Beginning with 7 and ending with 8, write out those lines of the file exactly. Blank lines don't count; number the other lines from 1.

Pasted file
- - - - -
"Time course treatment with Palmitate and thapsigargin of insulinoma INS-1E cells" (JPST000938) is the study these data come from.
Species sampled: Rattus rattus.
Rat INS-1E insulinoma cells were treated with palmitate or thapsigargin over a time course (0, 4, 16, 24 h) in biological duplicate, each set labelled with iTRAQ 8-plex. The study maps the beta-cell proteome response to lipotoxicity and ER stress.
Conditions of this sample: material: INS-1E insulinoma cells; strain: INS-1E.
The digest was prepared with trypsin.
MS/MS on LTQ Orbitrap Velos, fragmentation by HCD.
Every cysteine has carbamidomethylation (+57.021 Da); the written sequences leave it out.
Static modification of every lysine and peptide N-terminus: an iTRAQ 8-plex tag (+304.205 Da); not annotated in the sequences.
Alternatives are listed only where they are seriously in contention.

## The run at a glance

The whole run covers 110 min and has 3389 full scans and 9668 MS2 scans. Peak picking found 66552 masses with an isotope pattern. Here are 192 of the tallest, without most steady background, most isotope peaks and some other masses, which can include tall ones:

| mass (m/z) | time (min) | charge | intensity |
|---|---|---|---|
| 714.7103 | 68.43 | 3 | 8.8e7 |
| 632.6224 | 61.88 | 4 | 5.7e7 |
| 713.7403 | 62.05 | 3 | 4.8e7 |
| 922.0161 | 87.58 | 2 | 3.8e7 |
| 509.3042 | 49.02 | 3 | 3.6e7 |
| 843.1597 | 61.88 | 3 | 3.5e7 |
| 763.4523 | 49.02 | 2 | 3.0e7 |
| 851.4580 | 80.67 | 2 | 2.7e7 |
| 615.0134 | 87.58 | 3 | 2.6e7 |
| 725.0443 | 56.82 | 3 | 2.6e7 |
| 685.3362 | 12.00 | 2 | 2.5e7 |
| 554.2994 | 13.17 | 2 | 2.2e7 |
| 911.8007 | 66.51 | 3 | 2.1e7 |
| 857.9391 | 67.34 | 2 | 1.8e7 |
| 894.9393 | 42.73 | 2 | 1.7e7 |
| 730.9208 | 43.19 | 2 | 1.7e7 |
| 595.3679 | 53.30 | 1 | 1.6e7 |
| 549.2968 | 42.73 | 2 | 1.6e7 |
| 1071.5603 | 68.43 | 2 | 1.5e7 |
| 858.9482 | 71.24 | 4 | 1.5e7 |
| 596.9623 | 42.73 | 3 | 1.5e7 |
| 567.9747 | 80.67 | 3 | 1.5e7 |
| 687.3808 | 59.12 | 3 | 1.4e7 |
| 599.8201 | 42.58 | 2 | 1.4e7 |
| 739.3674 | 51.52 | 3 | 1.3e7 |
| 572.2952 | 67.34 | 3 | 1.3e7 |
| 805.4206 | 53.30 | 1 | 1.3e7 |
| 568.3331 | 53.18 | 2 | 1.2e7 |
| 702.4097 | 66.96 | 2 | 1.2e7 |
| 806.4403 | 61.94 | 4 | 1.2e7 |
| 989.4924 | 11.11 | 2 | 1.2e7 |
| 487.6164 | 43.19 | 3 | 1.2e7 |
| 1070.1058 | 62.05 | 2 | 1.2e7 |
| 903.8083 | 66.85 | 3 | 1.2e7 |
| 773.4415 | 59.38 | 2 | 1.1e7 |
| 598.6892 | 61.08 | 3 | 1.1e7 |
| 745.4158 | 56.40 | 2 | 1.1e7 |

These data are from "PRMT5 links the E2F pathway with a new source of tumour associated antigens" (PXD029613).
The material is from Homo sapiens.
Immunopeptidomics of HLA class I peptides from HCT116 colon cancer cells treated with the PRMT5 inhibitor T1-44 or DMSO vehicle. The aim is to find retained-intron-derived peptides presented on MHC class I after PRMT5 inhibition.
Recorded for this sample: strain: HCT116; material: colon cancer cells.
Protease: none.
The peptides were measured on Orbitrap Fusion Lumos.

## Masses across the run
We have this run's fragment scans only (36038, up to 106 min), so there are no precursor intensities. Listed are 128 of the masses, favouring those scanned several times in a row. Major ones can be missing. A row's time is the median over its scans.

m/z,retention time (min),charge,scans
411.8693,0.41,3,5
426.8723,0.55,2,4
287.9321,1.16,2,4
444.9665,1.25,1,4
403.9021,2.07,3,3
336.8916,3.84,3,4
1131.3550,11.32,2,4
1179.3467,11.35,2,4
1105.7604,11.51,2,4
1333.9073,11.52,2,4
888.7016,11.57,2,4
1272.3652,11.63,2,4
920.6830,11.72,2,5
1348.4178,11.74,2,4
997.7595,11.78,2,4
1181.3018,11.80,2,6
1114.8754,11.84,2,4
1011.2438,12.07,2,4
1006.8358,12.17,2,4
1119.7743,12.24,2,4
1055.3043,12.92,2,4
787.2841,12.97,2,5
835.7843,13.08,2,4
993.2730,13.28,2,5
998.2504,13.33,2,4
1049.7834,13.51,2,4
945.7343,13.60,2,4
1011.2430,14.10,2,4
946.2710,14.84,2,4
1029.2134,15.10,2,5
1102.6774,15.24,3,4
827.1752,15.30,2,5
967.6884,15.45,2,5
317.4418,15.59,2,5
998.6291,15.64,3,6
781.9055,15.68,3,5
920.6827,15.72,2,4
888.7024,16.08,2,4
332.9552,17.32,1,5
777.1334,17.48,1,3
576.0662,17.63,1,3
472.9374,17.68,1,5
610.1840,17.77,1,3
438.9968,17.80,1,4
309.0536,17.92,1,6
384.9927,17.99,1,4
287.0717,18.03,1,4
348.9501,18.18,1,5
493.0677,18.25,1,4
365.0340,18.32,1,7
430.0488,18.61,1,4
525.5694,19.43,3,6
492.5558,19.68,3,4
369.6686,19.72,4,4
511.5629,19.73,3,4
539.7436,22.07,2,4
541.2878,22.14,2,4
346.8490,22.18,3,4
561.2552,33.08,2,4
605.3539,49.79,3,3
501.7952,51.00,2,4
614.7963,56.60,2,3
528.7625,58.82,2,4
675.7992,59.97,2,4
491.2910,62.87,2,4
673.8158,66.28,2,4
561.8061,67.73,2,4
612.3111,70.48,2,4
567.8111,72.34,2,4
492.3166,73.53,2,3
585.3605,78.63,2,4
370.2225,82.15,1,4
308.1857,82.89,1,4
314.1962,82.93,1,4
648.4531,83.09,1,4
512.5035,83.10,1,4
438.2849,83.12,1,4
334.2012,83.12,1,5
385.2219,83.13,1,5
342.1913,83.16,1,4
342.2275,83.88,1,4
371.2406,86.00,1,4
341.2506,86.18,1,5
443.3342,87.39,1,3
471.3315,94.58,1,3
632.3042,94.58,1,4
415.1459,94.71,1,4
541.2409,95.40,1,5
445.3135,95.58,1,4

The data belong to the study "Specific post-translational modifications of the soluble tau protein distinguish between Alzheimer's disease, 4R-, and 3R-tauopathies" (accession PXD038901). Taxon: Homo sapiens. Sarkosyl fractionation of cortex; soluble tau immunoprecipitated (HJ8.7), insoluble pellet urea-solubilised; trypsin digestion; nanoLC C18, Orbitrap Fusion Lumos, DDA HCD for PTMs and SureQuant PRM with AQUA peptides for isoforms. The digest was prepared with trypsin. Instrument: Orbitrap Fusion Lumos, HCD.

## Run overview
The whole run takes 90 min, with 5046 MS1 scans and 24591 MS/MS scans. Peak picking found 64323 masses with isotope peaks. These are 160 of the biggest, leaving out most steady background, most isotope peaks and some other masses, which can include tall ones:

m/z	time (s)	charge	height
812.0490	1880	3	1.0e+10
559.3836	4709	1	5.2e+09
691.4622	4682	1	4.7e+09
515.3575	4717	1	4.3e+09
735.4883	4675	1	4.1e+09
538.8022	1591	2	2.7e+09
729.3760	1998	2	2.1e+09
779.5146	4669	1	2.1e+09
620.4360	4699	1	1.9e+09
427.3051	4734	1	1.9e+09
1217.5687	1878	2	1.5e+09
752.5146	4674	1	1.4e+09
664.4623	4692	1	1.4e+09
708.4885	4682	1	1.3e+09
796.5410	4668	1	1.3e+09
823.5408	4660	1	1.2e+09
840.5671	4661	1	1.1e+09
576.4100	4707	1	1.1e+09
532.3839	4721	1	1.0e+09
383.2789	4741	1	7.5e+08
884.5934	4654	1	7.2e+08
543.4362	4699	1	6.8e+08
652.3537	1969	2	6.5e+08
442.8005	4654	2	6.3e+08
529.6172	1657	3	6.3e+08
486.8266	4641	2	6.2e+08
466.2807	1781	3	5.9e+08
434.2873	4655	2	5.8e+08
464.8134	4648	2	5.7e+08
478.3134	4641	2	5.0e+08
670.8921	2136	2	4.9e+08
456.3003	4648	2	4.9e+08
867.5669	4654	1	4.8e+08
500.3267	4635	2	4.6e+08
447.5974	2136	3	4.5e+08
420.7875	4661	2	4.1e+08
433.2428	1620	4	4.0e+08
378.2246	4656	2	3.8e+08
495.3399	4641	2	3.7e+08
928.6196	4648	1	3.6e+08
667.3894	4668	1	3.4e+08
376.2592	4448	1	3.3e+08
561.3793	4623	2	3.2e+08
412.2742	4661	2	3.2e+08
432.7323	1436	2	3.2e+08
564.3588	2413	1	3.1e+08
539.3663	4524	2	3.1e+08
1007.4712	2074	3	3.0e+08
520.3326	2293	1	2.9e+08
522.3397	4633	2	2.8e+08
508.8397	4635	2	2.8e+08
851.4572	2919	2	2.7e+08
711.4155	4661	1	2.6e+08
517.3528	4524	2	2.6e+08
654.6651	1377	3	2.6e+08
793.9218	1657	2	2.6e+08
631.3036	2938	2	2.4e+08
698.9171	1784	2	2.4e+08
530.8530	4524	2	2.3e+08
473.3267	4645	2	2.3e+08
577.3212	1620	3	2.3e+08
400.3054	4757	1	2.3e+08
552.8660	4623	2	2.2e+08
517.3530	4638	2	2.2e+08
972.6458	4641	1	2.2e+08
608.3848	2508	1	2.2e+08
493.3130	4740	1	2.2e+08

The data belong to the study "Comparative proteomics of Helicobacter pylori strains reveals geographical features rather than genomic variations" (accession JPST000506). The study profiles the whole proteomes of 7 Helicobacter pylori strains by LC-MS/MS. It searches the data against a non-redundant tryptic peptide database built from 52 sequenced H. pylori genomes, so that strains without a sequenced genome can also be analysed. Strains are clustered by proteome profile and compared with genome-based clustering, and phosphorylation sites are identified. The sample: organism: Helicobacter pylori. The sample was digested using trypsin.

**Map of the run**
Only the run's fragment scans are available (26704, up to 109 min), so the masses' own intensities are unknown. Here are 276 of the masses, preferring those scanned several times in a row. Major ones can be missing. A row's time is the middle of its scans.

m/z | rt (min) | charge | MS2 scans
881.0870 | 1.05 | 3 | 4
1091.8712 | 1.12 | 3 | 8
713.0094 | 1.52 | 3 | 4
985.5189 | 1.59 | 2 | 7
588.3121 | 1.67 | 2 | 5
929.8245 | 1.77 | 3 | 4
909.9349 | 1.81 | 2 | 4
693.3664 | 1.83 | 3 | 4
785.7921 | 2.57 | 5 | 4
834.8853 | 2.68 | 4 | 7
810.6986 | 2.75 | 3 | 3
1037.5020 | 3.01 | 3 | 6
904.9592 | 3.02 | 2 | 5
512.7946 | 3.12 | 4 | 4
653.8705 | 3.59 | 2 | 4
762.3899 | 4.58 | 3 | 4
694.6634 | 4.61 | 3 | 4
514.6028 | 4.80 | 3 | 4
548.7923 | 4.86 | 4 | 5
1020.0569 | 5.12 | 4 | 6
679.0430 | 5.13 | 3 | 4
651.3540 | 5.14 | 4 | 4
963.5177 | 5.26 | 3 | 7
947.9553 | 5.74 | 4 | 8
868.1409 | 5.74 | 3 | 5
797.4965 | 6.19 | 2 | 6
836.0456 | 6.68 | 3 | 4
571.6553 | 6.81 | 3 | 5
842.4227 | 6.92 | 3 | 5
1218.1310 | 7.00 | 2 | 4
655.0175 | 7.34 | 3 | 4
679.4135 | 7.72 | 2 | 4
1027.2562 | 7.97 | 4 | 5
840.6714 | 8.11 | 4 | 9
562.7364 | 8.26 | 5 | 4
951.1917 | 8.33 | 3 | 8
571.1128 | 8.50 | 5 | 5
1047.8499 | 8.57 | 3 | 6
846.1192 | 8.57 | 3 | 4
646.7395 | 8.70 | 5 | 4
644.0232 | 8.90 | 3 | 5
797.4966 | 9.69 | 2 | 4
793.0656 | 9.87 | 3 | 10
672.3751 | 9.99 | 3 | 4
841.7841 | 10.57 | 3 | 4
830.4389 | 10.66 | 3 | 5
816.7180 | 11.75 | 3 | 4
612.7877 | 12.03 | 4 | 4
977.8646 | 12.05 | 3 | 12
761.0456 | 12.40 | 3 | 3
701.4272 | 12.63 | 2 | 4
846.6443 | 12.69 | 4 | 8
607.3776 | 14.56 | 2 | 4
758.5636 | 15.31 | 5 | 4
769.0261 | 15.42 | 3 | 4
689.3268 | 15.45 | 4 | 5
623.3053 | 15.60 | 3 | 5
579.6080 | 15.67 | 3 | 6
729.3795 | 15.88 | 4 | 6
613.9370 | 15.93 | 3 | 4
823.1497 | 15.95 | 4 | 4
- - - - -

Every cysteine has carbamidomethylation (+57.021 Da); the written sequences leave it out.
Static modification of every lysine and peptide N-terminus: an iTRAQ 8-plex tag (+304.205 Da); not annotated in the sequences.